Stuart George

The Best of Enemies: Whingeing Poms versus Arrogant Aussies

Patrick Kidd and Peter McGuinnessThe Best of Enemies (image courtesy of Know The Score)


Know The Score Books


I should make a declaration. Patrick Kidd, self-proclaimed “short-sighted tubby lad” (like Andrew Flintoff without the glasses!), is a friend and frequent drinking partner of mine (though he hasn’t yet kicked over one of my beers at a cricket match). I enjoy his work in The Times and on his blog Line and Length and I enjoy his company. We are nearly the same age so have many shared memories of cricket and other things in life. Patrick’s comment on how it seemed “inconceivable” (p.12) in his teenage years that were would ever be a British government run by a party other than the Conservatives strikes a chord with this reviewer (C minor, probably). We have suffered together. “England cannot win when I’m in the country,” admits Patrick. I know the feeling. He was in Madrid when England won the 2003 Rugby World Cup; I was in Pretoria. (Of course, I am happy to go to South Africa if it means an England victory).

Peter McGuiness is a “professional Aussie bar-room pontificator.” Curiously, the two authors have not yet met (p.10). The editorial marriage of minds here evokes one of those passionate cyber relationships that sometimes develop between lonely souls that spend too much time online (like journalists and bloggers), though we hope there will not be too much disenchantment when Patrick and Peter do finally meet. The book is loosely epistolary, with the two authors trading views on captaincy, national anthems, sporting psyches and much more.

The two writers are both true to their backgrounds. Peter uses more robust language than Patrick—there is an amusing definition of “bastard” on p.18—and his ten examples of English/Aussie semantics is oh so true: “Michael Vaughan saying ‘f***’ – ‘plucky fighter’; Steve Waugh saying ‘f***’ – ‘ill-tempered’” (p.27). The hypocrisy of the UK press with this sort of thing is sometimes deplorable. Peter also has a go at the truly crass sale of “memorabilia” via ads during domestic TV coverage of Australian matches: “Tony Grieg has to flog the last 3,123 limited edition, exclusively signed and numbered lithographs depicting Michael Hussey’s fabulous throw from deep backward square against Bangladesh A in Darwin” (p.68). Thank goodness UK coverage has not descended to this.

The essential difference in the English and Aussie sporting mindsets is encapsulated in the Australian phrase, “Show me a good loser and I’ll show you a loser” (p.40). Contrast this to Patrick’s English self-deprecation throughout the book. As Peter points out, “(In English sport) to do all things in pursuit of lasting excellence is to court ridicule for hubris” (p.46). He really understands the English fear of success and the assumption that winning always leads to the Tall Poppy Syndrome.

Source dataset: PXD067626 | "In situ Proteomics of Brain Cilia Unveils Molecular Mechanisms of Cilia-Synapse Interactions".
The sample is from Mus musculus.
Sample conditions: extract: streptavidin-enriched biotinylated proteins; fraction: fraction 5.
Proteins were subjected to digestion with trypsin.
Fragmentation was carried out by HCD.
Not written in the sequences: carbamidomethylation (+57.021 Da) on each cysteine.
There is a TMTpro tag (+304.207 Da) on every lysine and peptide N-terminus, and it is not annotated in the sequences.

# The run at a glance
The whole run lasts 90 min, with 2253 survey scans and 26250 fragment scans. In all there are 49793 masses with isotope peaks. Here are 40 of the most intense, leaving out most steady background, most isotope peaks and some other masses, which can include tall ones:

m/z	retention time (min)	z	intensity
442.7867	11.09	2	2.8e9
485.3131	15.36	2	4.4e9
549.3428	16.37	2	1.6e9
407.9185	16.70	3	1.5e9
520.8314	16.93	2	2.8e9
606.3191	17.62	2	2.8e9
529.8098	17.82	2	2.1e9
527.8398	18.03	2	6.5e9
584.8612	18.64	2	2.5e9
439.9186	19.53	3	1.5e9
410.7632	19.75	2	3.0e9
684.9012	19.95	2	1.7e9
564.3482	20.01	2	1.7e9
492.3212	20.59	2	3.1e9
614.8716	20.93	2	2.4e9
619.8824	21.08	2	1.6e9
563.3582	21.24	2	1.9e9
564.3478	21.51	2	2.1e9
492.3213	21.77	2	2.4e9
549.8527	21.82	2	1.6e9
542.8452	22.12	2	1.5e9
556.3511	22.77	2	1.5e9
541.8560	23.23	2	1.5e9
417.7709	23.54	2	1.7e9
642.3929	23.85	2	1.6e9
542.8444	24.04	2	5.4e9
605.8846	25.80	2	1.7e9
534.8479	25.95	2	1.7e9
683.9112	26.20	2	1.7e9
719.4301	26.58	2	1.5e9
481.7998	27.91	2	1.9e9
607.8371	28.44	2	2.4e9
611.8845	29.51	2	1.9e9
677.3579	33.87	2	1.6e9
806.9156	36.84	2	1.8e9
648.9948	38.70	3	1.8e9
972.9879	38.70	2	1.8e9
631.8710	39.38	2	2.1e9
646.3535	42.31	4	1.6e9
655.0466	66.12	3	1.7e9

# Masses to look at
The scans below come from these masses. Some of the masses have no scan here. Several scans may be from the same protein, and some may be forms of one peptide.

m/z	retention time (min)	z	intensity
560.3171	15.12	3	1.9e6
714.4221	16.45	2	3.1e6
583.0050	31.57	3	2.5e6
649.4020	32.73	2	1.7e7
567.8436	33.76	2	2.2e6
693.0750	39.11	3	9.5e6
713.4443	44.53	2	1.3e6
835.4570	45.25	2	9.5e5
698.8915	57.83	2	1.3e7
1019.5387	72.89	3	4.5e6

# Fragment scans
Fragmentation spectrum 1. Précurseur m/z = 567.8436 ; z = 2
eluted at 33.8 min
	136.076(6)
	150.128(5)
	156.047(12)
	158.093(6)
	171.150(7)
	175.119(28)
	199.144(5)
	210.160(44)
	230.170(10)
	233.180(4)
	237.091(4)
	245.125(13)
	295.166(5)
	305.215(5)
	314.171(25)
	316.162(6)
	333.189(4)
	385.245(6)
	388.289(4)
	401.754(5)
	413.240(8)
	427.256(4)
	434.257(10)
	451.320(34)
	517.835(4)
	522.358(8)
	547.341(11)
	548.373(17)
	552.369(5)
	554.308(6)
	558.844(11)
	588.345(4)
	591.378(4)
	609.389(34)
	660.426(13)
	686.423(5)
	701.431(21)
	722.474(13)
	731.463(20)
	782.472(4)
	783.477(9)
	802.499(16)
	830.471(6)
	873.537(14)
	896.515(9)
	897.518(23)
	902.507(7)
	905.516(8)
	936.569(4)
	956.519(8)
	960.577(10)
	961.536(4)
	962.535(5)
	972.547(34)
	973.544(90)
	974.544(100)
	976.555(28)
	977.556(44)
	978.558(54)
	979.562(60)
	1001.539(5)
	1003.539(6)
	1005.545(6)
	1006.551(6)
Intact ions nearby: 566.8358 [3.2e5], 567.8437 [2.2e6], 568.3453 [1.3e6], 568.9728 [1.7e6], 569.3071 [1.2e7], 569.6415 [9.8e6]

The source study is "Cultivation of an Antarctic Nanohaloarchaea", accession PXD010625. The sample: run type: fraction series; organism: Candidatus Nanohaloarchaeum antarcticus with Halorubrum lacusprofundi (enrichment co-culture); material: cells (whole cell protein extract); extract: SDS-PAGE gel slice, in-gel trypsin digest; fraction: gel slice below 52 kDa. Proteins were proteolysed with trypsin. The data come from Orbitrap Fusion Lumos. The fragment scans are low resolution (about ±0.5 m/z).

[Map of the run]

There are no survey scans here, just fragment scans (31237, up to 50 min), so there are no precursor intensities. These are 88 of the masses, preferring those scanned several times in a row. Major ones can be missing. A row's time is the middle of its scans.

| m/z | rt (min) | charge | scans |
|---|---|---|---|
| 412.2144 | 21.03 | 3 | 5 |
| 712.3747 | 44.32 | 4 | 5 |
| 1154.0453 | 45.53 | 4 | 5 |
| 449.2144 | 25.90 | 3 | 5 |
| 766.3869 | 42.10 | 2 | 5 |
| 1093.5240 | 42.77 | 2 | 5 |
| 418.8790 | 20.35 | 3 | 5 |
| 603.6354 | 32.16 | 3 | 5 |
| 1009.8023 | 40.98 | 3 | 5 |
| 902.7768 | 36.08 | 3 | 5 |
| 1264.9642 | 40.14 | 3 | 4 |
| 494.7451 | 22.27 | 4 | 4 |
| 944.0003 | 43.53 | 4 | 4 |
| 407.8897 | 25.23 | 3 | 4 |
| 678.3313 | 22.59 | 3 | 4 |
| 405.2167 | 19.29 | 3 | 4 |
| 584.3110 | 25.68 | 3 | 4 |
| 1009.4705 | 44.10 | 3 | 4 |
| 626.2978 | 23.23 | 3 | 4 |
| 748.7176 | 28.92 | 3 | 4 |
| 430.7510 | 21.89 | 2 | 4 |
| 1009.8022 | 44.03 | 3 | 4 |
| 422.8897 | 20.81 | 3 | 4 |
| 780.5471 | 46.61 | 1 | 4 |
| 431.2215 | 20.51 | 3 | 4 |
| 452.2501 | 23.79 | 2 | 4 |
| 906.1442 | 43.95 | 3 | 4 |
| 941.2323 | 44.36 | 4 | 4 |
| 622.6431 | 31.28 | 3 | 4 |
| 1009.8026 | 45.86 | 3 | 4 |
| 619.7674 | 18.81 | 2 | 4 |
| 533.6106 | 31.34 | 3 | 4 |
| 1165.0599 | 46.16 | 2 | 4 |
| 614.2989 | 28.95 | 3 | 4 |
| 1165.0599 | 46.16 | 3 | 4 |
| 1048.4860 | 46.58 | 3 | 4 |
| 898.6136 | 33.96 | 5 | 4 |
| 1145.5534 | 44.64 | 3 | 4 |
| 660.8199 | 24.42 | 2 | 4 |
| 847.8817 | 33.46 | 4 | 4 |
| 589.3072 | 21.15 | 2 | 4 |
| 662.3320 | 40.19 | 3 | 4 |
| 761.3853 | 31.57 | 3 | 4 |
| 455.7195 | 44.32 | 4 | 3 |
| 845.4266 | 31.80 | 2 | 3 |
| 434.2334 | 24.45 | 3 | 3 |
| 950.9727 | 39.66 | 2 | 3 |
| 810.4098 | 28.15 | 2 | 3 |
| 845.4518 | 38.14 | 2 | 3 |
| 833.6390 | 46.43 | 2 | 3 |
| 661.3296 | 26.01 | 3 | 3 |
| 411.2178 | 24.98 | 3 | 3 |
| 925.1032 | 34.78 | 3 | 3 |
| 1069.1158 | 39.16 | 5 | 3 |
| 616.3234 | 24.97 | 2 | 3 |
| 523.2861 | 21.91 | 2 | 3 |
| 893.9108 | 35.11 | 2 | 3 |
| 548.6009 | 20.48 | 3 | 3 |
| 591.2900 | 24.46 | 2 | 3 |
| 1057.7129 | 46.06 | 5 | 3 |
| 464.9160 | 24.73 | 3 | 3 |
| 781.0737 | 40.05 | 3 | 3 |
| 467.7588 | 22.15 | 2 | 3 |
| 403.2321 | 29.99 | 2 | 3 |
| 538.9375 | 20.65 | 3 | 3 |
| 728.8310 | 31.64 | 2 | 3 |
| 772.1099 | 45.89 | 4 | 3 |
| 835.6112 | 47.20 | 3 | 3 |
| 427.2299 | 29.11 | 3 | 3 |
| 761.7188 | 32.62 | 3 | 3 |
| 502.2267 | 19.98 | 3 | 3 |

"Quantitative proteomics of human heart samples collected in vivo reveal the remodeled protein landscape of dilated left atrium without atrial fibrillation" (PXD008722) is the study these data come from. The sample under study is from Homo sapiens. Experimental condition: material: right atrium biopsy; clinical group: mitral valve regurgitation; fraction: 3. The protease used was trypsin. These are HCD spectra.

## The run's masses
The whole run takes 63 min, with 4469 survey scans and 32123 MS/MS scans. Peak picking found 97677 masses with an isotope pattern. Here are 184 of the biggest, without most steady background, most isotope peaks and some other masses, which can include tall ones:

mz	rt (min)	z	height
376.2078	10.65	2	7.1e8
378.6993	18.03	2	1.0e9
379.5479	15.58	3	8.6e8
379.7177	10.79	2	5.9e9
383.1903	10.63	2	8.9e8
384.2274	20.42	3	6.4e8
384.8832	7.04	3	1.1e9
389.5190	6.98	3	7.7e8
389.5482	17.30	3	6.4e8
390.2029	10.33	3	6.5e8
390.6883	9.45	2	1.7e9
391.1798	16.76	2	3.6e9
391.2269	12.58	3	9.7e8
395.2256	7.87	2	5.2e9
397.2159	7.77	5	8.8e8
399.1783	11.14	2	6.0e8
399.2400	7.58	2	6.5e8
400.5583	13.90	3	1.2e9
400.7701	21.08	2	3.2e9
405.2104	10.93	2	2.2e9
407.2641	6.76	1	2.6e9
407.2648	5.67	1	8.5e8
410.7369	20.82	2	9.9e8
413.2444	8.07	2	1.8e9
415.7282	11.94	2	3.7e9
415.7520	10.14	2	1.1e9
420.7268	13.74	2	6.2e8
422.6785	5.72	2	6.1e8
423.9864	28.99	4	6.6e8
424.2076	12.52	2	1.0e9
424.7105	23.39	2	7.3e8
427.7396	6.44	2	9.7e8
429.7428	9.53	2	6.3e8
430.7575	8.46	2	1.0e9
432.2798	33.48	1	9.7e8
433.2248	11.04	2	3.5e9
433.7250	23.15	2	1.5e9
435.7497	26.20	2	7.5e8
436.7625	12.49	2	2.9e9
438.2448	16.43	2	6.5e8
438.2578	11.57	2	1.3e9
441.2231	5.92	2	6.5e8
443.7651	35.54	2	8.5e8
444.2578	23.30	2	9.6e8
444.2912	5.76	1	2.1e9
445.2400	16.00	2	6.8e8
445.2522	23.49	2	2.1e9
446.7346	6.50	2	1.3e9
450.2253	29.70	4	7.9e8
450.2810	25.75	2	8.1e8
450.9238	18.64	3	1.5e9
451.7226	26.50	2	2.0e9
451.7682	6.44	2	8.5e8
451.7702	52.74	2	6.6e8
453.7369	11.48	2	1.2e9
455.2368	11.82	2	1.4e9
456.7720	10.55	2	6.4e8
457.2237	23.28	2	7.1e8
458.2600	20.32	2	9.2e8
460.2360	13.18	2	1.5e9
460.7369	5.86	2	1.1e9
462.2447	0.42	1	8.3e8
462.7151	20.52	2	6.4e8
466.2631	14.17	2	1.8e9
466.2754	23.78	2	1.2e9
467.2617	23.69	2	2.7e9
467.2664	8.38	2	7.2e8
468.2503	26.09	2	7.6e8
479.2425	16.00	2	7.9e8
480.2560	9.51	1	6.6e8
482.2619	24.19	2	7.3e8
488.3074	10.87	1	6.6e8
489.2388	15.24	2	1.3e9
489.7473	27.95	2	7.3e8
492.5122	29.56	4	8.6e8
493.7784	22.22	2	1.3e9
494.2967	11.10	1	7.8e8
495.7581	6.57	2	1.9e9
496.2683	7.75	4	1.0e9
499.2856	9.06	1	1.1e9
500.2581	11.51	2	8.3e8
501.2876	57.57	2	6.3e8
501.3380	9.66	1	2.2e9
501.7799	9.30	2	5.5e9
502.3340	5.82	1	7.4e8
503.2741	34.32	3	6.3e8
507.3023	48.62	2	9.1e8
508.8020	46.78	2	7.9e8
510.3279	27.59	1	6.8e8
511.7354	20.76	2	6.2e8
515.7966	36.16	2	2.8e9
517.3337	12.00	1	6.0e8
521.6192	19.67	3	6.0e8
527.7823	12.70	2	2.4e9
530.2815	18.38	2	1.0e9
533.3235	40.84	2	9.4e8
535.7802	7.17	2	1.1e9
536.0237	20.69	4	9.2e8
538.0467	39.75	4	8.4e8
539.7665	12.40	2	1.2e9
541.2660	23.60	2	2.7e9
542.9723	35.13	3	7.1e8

Patrick knows his stuff. Many people will recall that in 1988 England used 23 players and four captains in five Tests against the West Indies but how many would know that 24 players and three captains were used in 1966 against the same opposition? (p.73). Patrick describes amusingly on p.64 our mutual friend “Lawrence” and his matchday habits (late arrival and enormous sandwiches), though probably he is not helping his chances of joining the MCC by suggesting that “MCC members enjoy a spot of cricket between the important matters of lunch and tea” (p.170).

Peter’s “Schmingland First XI” is mainly composed of Saffas (Smith, Pietersen, Grieg etc) but he might have nailed some more distinguished names than Martin McCague or Devon Malcolm. How about Italian-born Ted Dexter, Indian-born (to Scottish parents) Douglas Jardine or, best of all, Sydney-born Gubby Allen (though he is mentioned on p.77)? The Welsh Simon Jones is there but not the Scot Mike Denness (p.31).

Patrick’s view of cricket as the “Australian antidote for depression” (p.124) is probably even more pertinent now in these benighted times. So if the 1929 Wall Street Crash heralded the arrival of Bradman and Black Wednesday in 1992 was just a couple of days after Shane Warne’s debut, what might the 2008 credit crunch pertain? At the moment, having watched England’s annihilation in the Headingley Test, perhaps Mitchell Johnson’s renaissance.

I found only one error. England won by two runs at Edgbaston in 2005, not three (p.23)—a surprising mistake, considering how famous that victory has become. A few red herrings have crept in, too. The picture caption on p.80 asks, “Was there ever a better-initialled England Captain? MCC Cowdrey,” which suggests that Cowdrey’s initials were actually MCCC. The image reproduction is disappointing but this is not meant to be a showcase for cricket photography. After all, it costs only a tenner.

Patrick’s description of this amusing and entertaining book as “a hotch-potch of essays, lists and random thoughts” (p.10) is a perfect summary. It is a worthy addition to Know The Score’s increasingly excellent list of cricket titles.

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